Florida Lawmakers Propose Legislation Aimed at Protecting Boaters From “Modern-Day Piracy”

by | Nov 7, 2017

Eric Hull of Brandon says he was charged $30,000 by a salvage company to pump water out of his boat–a job that he says took ten minutes.

When Eric Hull called out a maritime salvage and towing company to get some water out of his boat, he had no idea what he was getting into. He thought it was a minor job.

But when he received the bill, Hull was shocked. It was anything but minor.

“A few weeks later I received a bill for $30,000 for what amounted to ten minutes worth of work on my boat. All they did was put a hose onto my boat and pump some water out,” Hull said. “I couldn’t believe it. I was appalled this could happen.”

The Brandon resident was a victim of what two Florida lawmakers call “modern-day piracy” carried out by some maritime salvage and towing companies.

“The actions of a limited number of these companies amount to a form of modern-day piracy, and it must stop. Unfortunately, there have been some terrible abuses in a system that many boat owners rely on,” said Sen. Dana Young, R-Tampa. “Consumers throughout the state have felt misinformed and misled by vague salvage claim fees that crop up when they request assistance on the water.”

According to Young, the problem is that maritime regulations and admiralty laws permit salvage and towing companies to assess a salvage claim when assisting boat owners. Such claims usually result in excessive fees that are based on the value of the boat instead of the actual services performed.

“Although this is an industry filled with many good people who provide a great service, there are some undeniable exceptions. A number of vulnerable Florida boaters have been taken advantage of by operators who stick them with unwarranted and unreasonable bills for services on the water,” said Rep. Shawn Harrison, R-Tampa.

Both Sen. Young and Rep. Harrison are sponsoring legislation in their respective chambers that would reform the way these maritime salvage and towing companies conduct business. The bills would require operators to provide a written estimate to a boat owner if the cost of the service is more than $500. The final bill would not be allowed to exceed 20 percent of the written estimate. A boater would have the option to waive the written estimate.

The measure has the backing of one of the state’s largest business lobbying organizations.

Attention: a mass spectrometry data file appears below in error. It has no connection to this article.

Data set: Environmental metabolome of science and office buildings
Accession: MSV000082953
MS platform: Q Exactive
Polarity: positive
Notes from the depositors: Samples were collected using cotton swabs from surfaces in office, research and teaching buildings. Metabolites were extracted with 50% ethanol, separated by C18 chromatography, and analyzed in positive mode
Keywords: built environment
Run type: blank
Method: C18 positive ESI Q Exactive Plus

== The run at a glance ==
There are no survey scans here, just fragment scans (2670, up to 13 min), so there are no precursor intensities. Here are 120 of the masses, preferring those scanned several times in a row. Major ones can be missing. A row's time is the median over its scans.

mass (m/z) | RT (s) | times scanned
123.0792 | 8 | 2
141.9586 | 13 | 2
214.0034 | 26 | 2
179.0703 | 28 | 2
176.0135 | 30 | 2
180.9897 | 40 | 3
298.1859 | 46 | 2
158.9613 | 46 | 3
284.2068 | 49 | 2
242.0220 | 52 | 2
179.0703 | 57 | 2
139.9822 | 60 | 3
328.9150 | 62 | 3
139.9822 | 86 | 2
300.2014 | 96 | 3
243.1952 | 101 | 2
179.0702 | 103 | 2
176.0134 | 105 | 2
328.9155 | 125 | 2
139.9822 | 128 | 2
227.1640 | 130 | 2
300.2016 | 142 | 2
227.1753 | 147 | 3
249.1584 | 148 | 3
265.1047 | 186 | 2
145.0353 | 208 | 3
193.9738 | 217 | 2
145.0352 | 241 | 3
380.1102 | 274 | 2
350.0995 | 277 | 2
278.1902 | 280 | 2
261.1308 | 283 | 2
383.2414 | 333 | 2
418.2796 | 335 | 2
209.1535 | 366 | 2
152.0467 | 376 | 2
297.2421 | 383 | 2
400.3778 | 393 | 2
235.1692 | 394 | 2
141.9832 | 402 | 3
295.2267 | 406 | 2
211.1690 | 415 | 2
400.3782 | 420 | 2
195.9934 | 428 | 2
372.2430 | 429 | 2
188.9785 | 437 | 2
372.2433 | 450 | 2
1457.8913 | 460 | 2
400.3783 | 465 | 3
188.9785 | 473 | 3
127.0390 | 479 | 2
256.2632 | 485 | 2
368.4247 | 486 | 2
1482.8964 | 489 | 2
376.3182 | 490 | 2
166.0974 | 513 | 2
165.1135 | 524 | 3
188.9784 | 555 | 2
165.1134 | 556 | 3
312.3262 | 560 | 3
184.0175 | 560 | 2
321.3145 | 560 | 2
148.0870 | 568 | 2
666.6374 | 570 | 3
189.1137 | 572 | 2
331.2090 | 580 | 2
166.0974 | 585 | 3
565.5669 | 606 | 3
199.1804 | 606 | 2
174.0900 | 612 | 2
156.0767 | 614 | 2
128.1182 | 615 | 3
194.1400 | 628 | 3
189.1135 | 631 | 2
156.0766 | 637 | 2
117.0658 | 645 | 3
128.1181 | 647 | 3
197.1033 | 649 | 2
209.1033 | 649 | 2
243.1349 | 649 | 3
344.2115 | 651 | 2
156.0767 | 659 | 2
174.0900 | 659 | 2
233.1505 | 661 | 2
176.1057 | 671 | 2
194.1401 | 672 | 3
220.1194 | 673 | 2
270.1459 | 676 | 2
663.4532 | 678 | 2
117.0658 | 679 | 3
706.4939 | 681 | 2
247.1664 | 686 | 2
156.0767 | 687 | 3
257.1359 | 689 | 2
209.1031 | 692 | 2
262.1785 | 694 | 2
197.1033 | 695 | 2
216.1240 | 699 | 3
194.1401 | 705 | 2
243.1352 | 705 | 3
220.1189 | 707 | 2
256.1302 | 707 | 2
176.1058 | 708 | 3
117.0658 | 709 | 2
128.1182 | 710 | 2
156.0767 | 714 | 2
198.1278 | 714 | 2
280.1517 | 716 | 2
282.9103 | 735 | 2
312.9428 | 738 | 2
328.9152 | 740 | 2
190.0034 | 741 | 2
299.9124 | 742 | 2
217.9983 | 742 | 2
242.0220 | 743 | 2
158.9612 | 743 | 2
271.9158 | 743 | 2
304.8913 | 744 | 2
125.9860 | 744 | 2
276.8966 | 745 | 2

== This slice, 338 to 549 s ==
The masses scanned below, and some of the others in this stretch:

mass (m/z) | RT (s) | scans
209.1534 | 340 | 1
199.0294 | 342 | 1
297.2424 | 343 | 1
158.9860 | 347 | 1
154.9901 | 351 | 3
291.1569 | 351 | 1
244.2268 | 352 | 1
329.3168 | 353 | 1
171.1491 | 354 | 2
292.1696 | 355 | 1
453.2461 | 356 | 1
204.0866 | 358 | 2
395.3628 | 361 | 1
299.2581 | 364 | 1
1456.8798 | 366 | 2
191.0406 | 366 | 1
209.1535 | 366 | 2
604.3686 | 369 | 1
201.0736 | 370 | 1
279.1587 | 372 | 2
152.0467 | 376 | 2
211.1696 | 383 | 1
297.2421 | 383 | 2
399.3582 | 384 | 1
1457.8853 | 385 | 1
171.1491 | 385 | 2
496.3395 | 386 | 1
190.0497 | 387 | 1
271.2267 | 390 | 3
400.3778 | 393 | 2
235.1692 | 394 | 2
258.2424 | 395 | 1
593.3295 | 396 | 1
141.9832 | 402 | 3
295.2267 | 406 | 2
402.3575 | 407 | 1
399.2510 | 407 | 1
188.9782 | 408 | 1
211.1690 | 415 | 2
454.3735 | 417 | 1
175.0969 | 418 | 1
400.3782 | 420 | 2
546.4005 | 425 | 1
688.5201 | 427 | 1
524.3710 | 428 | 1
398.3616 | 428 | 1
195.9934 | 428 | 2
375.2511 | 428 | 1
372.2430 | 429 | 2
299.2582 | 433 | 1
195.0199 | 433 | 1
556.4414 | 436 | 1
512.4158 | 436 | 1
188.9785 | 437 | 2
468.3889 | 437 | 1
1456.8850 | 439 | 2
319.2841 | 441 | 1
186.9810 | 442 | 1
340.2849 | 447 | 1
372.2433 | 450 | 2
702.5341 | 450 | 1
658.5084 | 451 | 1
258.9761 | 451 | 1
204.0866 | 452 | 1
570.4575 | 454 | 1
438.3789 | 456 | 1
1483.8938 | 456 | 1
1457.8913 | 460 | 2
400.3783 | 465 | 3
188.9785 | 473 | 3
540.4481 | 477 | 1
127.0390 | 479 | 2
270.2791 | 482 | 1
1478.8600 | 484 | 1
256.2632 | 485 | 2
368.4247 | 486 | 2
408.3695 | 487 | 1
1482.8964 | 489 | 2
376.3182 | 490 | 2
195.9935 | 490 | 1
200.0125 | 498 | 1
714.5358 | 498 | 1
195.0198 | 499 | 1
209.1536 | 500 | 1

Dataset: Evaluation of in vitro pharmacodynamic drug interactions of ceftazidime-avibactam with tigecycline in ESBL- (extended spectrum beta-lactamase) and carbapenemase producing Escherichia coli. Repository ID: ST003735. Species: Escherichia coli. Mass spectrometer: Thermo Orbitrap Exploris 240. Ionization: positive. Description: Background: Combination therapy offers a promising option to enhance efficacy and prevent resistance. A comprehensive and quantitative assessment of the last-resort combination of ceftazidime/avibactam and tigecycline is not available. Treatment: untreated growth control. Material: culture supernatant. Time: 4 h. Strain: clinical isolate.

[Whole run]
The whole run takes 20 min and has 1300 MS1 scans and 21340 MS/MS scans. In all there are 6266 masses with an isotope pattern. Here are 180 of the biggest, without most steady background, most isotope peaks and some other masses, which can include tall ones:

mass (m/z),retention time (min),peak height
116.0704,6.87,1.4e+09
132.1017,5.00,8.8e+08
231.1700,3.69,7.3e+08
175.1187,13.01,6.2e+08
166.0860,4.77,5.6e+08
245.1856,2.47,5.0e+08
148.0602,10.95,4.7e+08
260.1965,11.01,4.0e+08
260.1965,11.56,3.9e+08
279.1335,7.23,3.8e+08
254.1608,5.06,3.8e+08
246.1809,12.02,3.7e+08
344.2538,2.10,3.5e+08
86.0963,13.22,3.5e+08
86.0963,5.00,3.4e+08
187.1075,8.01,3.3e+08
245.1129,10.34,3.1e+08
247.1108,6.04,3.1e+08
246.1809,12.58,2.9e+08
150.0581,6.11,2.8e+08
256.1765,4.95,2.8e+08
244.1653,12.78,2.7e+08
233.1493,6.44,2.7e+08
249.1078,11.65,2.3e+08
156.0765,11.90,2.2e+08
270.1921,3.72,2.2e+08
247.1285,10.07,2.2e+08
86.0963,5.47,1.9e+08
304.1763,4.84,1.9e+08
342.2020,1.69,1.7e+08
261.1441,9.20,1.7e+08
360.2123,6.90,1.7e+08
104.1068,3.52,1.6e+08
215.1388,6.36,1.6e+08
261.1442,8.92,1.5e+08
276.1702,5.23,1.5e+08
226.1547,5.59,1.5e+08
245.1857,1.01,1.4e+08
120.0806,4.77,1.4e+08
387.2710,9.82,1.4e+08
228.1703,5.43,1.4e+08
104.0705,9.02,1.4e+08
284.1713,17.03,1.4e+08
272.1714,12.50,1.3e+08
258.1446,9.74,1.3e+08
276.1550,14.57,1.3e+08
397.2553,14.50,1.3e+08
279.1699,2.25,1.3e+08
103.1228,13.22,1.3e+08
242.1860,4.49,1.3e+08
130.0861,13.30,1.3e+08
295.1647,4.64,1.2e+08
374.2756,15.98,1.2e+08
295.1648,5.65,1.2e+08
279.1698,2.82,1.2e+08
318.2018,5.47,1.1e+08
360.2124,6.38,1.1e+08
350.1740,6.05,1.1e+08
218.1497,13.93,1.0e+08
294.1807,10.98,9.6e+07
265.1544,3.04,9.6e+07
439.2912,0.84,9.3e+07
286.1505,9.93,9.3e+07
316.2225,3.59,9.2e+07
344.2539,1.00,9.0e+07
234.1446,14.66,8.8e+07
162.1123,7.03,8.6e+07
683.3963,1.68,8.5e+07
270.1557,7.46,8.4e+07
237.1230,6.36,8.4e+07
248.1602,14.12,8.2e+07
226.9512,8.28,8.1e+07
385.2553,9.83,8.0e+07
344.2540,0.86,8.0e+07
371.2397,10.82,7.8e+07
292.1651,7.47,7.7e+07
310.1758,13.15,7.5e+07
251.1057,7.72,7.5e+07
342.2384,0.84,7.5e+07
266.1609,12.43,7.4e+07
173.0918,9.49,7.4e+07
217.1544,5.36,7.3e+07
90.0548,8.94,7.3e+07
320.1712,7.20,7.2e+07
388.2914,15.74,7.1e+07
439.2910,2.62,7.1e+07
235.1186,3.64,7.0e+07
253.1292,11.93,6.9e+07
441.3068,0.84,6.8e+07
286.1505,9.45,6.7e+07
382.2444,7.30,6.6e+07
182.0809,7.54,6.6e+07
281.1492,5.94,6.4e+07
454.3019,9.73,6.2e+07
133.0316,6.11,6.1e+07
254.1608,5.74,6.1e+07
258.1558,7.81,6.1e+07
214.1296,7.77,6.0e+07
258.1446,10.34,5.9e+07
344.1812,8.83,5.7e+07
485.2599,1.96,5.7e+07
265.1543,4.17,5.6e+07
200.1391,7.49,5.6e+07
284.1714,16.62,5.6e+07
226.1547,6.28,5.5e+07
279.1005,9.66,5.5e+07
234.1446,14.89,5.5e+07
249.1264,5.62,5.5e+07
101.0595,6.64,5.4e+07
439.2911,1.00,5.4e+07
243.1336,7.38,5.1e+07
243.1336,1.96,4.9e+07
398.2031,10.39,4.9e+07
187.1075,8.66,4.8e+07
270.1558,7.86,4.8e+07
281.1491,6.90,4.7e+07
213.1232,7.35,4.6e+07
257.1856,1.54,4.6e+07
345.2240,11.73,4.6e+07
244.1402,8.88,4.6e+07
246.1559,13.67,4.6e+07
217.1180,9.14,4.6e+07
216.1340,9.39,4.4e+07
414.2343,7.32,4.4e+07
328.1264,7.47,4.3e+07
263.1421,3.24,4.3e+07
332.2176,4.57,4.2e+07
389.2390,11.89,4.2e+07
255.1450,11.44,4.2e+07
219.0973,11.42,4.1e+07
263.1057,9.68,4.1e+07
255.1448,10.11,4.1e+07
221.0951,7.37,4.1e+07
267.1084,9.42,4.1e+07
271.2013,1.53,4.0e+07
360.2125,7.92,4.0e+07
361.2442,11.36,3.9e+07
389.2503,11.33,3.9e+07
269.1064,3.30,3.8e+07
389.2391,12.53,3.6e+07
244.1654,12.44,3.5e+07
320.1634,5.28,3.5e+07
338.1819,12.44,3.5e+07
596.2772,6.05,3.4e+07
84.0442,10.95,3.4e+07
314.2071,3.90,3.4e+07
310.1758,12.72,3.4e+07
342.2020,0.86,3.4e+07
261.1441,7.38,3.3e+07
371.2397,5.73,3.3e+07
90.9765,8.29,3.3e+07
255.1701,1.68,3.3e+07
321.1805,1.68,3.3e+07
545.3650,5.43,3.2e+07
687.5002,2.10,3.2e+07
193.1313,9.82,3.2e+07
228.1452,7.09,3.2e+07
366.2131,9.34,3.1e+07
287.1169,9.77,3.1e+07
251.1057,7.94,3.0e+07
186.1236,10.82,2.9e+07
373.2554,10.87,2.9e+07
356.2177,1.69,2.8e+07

“Our state’s coasts attract millions of tourists every year, which is why it’s imperative that lawmakers do everything they can to ensure that boaters on our waterways have the same consumer protections that we have come to expect on land,” said Brewster Bevis, Senior Vice President of State and Federal Affairs for Associated Industries of Florida.

After receiving his $30,000 bill, Hull said he felt angry and knew something had to be done to protect other boat owners.  

“We need to make sure more people aren’t victimized by this predatory behavior,” Hull said.

Young and Harrison agree.

“This legislation ensures that Florida boaters will not be taken advantage of, that payment expectations are clear, and that all maritime salvage and towing companies are held accountable,” said Harrison.



  1. Jerry Smith

    I have knowledge of 10 minutes of such work. A pump was set up on a vessel in a similar situation. During the short pumping process, the pump failed. On an attempt to restart the pump, it exploded. The vessel was completely burned, the salvor injured. Salvage assistance is very dangerous, and costly. Proper insurance is in excess of $25,000 for my company annually. Keeping boats and captains at the ready, also expensive. Salvage laws in place are correct. This proposal is flawed.

    • Richard

      So your pump failed and caused a fire. If it was my boat I would have charged you for a full replacement of my burnt out boat. Your equipment was not well maintained and you are blaming the boater… how dumb is that!

      • Jerry Smith

        No Richard, it wasn’t my pump and it wasn’t my company. It was a competing company. It is very difficult to refuel a hot pump, especially in rough weather. The Coast Guard depends on private responders to save lives, and equipment. The saving of lives happens many times each year in Charlotte Harbor, which is 23 miles from the nearest Coast Guard. Under this bill, the rescuer would be required to give an estimate and get a signature before aiding and assisting. In emergency circumstances that is not possible, due to weather, fire, or danger. And think about it, because if the Salvor were to just stand by and let the vessel come to peril, he would have more work and more profit in oil spill cleanup and wreck removal. My objection to this bill is that it will cost lives.

  2. Walker

    Right. $25k is a reasonable deal for dewatering for ten minutes….. good luck defending that sir.

  3. Bill Romeo

    I’m a boater and a Mariner. That said the reason salvage costs are high is because of the Salvor’s operational costs and of keeping equipment and personnel at the ready for the few emergencies that arise. Even so 25k for ten minutes is excessive. Problem today is 75% of boaters out there have little interest in being competent boaters and cause havoc on the weekends!!

  4. Mike

    I’m against excessive charges but wonder if the untold story here, is that the person’s boat was sinking. Companies like Sea Tow and towboat US have to have licensed Captains standing by 24/7 which isn’t cheap.

  5. R

    No one said you have to lower your price. Just give an estimate on a sheet of paper and have them sign it. While the customers boat is sinking, they’ll be motivated to give you a quick approval. Competition is good for everybody and that’s the way people will be able to compare before making a decision.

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